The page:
Doctoral Dissertations

Author

Chang Don Kim

Abstract

"The lattice constants of zone-refined iron filings and iron whiskers are 2.86623 and 2.86626 Å at 25°C respectively. Their thermal expansion coefficients are both the same, 12.1 x 10⁻⁶ /°C at temperatures 10 - 65°C.

The influence of hydrogen on the lattice constant of iron was investigated and it was found that hydrogen has no effect (within the limits of errors) on the lattice constant of iron at room temperature regardless of the charging methods. However, at elevated temperatures hydrogen expands the iron lattice due to increased solubility of the gas. The lattice constant of iron in vacuum and in a hydrogen atmosphere was determined at elevated temperatures and found to follow the empirical equations: in vacuum, a= 2.86522 + 4.28 x 10⁻⁵t and in hydrogen (under conditions of the experiments), a = 2.86554 + 2.45565 x 10⁻⁵t + 6.78828 X 10⁻⁸t² - 7.16922 x 10⁻¹¹ x t³ + 2.08773 x 10⁻¹⁴t⁴, where a is the lattice constant of alpha iron at temperatures between room and 910°C. The lattice constant of gamma iron in the range 910 - 1130°C is the same in vacuum and in hydrogen (under the conditions of the experiments) and follows the equation, a= 3.5771 +7.75 -5 x 10⁻⁵t, where a is the lattice constant at t°C. The thermal expansion coefficients of iron in vacuum are found to stay at a nearly constant value of 14.8 x 10⁻⁶ /°C in the range 200 - 800°C. In a hydrogen atmosphere under the conditions of the experiments it is found to have a maximum (17.3 x 10⁻⁶ /°C) at about 450°C. The effect of hydrogen on the lattice constant of iron at elevated temperatures is discussed.

The influence of hydrogen on the density and electrical resistivity of pure iron was investigated and it was found that hydrogen has an effect neither on the density of pure iron nor on its electrical resistivity between 100 and 600°C.

The density of zone-refined iron was determined to be 7.8745 ± 0.0002 g/cm³ at 25°C and the actual number of atoms per unit cell was calculated to be very close to the ideal number of two. Hence, the structure of zone-refined iron is sound or perfect.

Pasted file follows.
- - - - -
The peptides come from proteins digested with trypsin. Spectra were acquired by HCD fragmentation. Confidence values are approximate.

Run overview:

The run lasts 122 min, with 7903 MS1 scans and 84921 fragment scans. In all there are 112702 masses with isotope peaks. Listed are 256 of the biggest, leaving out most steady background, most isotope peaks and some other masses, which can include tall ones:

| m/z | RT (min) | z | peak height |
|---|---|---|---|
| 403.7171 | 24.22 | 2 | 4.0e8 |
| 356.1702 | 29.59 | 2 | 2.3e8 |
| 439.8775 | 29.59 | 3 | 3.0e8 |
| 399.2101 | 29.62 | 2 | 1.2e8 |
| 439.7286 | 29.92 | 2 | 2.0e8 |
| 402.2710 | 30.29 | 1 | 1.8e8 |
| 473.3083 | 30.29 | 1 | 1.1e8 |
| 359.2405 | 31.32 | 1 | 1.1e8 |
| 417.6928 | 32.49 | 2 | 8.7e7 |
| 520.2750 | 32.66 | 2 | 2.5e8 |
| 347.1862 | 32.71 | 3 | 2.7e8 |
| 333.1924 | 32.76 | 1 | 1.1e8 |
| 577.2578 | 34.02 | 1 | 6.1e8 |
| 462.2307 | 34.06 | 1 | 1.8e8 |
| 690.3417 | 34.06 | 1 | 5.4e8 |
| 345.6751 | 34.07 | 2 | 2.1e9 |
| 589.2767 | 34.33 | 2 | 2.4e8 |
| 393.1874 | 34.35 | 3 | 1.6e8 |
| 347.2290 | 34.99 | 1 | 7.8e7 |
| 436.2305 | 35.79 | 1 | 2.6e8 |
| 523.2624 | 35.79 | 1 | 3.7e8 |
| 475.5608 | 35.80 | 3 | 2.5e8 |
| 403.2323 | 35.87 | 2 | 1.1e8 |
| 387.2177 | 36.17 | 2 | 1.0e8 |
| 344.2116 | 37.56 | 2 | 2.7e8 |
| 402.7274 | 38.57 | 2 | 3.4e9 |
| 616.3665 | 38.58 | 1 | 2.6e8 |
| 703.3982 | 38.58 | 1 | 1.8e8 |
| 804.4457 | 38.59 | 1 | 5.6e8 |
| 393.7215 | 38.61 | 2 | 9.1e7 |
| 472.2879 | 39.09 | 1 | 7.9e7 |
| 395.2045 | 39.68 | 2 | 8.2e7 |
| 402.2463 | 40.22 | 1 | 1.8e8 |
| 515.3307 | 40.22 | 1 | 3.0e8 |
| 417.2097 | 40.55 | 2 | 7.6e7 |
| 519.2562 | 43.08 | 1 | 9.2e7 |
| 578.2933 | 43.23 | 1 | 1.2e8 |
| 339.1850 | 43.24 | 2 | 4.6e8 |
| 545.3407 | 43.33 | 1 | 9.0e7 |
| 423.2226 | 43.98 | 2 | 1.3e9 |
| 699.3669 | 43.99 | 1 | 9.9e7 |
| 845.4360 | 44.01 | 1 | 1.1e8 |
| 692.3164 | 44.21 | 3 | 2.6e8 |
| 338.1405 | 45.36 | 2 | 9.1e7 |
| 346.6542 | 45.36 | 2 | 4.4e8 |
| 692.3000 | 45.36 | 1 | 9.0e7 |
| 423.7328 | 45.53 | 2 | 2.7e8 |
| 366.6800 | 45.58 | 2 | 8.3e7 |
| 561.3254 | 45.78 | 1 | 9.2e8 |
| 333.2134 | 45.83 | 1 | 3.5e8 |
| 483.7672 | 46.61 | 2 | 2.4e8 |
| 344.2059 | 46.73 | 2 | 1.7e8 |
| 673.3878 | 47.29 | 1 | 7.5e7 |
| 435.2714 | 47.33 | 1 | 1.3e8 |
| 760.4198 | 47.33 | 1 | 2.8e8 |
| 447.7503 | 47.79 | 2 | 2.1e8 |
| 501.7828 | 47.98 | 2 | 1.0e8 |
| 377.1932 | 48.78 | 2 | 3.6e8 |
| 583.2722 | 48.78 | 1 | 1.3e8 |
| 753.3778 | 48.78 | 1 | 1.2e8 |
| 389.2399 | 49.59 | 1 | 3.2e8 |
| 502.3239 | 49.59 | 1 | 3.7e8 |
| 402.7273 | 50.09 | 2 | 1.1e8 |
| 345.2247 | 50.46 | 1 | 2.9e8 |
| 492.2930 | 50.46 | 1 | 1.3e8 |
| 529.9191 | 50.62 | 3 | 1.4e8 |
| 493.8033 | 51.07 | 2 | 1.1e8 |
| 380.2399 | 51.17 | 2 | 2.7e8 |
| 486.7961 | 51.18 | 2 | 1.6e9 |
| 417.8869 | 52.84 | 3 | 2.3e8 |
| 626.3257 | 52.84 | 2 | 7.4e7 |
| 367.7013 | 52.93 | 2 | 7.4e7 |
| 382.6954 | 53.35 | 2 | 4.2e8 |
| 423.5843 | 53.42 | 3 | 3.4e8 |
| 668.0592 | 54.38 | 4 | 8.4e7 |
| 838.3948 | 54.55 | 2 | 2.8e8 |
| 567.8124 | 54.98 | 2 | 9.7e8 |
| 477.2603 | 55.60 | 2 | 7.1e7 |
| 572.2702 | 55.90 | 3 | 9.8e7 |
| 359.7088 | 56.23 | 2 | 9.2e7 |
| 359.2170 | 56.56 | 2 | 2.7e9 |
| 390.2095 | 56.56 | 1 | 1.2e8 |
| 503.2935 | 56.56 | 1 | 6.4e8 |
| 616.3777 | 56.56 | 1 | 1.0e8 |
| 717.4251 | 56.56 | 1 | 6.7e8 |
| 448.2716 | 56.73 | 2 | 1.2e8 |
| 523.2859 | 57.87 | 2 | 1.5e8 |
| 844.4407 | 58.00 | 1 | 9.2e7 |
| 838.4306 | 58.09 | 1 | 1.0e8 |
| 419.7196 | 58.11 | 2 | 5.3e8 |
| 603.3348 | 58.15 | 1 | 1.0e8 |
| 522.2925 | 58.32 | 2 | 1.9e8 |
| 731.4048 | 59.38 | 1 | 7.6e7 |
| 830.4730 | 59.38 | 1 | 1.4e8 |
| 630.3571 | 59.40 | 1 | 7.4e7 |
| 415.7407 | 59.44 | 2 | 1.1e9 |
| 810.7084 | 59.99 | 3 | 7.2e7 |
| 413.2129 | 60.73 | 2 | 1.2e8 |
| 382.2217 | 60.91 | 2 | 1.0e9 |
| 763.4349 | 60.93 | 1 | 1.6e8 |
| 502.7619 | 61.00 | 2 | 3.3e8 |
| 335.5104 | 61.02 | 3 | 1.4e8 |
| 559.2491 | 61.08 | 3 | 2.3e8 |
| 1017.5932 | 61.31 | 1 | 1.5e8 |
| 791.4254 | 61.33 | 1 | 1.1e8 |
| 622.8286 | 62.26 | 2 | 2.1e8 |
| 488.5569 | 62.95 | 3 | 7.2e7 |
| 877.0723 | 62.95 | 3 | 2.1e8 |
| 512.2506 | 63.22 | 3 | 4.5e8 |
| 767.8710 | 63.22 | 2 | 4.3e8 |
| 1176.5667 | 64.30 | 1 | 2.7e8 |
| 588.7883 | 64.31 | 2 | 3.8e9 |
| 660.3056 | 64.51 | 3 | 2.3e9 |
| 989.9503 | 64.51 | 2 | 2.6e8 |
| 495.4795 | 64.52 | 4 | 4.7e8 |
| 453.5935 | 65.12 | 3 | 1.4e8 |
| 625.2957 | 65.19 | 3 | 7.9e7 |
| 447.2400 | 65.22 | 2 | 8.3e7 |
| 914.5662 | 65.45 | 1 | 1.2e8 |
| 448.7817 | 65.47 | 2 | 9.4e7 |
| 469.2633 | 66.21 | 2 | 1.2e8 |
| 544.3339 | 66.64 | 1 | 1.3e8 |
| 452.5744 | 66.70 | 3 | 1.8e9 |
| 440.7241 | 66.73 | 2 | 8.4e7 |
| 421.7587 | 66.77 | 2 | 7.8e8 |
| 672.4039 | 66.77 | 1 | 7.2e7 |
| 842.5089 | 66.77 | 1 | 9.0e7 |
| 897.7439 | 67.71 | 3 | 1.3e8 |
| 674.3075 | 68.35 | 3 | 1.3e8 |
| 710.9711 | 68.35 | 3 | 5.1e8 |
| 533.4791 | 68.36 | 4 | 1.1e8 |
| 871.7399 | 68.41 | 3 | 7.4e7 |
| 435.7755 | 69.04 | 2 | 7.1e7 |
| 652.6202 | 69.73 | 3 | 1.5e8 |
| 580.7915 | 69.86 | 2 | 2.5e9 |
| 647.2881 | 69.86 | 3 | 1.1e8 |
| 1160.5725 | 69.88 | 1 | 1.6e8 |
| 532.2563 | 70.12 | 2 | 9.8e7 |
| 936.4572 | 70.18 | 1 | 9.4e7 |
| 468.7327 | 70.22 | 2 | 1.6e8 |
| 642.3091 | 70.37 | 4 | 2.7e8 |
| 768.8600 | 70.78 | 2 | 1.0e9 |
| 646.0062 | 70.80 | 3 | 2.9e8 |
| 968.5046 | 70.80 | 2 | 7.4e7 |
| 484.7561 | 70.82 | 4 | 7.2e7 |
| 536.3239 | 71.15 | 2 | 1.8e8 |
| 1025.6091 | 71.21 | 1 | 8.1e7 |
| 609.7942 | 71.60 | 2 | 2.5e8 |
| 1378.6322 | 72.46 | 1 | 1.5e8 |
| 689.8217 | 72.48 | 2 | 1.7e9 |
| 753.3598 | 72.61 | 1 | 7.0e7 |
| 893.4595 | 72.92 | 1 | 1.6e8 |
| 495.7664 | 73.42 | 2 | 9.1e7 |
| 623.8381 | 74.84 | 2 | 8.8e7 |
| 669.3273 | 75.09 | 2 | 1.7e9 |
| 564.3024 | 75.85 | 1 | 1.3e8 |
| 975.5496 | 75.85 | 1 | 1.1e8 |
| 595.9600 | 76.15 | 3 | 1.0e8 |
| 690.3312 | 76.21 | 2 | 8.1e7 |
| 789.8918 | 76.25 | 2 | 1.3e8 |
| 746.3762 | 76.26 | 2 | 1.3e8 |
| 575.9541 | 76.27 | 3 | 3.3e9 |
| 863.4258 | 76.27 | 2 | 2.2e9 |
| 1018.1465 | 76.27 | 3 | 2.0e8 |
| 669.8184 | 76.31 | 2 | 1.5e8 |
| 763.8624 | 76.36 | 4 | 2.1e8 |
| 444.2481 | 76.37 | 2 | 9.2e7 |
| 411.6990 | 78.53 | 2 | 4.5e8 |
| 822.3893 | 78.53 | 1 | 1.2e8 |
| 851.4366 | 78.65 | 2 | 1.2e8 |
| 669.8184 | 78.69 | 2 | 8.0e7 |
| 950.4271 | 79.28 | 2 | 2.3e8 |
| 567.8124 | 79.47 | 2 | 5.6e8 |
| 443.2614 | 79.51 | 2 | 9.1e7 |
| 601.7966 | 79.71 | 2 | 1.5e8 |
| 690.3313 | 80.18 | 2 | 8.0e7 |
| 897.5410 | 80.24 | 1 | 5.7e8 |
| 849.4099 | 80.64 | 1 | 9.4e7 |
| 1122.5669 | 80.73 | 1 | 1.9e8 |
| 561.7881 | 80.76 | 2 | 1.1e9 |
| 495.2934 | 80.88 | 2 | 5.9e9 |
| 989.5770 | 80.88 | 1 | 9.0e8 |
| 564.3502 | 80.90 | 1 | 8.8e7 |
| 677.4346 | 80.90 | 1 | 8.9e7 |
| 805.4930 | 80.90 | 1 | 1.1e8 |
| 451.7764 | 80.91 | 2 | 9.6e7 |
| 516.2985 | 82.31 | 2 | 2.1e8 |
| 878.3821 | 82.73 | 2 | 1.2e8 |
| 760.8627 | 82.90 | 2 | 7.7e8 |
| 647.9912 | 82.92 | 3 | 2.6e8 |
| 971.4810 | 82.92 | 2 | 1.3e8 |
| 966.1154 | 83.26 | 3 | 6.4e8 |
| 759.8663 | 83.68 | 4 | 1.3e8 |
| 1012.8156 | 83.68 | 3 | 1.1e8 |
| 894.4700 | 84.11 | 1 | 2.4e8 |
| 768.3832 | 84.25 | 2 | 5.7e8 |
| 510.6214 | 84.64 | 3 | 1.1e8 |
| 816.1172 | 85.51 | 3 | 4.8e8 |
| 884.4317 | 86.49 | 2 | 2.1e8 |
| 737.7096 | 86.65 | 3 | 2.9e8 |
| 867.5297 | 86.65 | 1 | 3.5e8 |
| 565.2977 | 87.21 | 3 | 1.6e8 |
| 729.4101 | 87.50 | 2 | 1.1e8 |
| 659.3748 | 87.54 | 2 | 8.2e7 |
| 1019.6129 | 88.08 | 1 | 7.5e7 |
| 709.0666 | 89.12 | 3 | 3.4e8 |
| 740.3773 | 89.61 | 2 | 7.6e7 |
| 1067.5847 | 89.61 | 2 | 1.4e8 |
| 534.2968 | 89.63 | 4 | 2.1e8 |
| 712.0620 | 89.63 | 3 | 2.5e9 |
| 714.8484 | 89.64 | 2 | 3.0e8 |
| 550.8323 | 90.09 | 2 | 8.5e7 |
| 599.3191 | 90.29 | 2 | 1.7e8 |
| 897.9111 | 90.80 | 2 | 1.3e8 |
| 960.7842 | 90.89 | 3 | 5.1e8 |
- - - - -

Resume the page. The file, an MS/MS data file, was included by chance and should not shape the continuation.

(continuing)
The corrosion pattern of zone-refined iron in some acids (concentrated hydrochloric acid, 2 N sulfuric acid, 1.5 N nitric acid, 25 percent aqueous solution of aqua regia, and concentrated hydrofluoric acid) was studied and the following facts were found: (1) during corrosion of zone-refined iron, three main corrosion patterns develop on the surface and (2) all patterns consist of parallel steps and facets which are arranged in certain crystallographic orientations, and (3) the surface of these steps is mainly close to the planes (110) and (122), (112) and (123).

An anodic dissolution study of zone-refined iron in hydrochloric and sulfuric acids showed no measurable amount of anodic disintegration."--Abstract, pages ii-iv.

Department(s)

Materials Science and Engineering

Degree Name

Ph. D. in Metallurgical Engineering

Publisher

University of Missouri at Rolla

Publication Date

1966

Pagination

xiii, 169 pages

Note about bibliography

Includes bibliographical references (pages 160-167).

Rights

© 1966 Chang Don Kim, All rights reserved.

Document Type

Dissertation - Open Access

File Type

text

Language

English

Library of Congress Subject Headings

Corrosion and anti-corrosives -- Research
Expansion (Heat) -- Measurement
Crystal lattices

Thesis Number

T 1865

Print OCLC #

5973353

Electronic OCLC #

903904218

Included in

Metallurgy Commons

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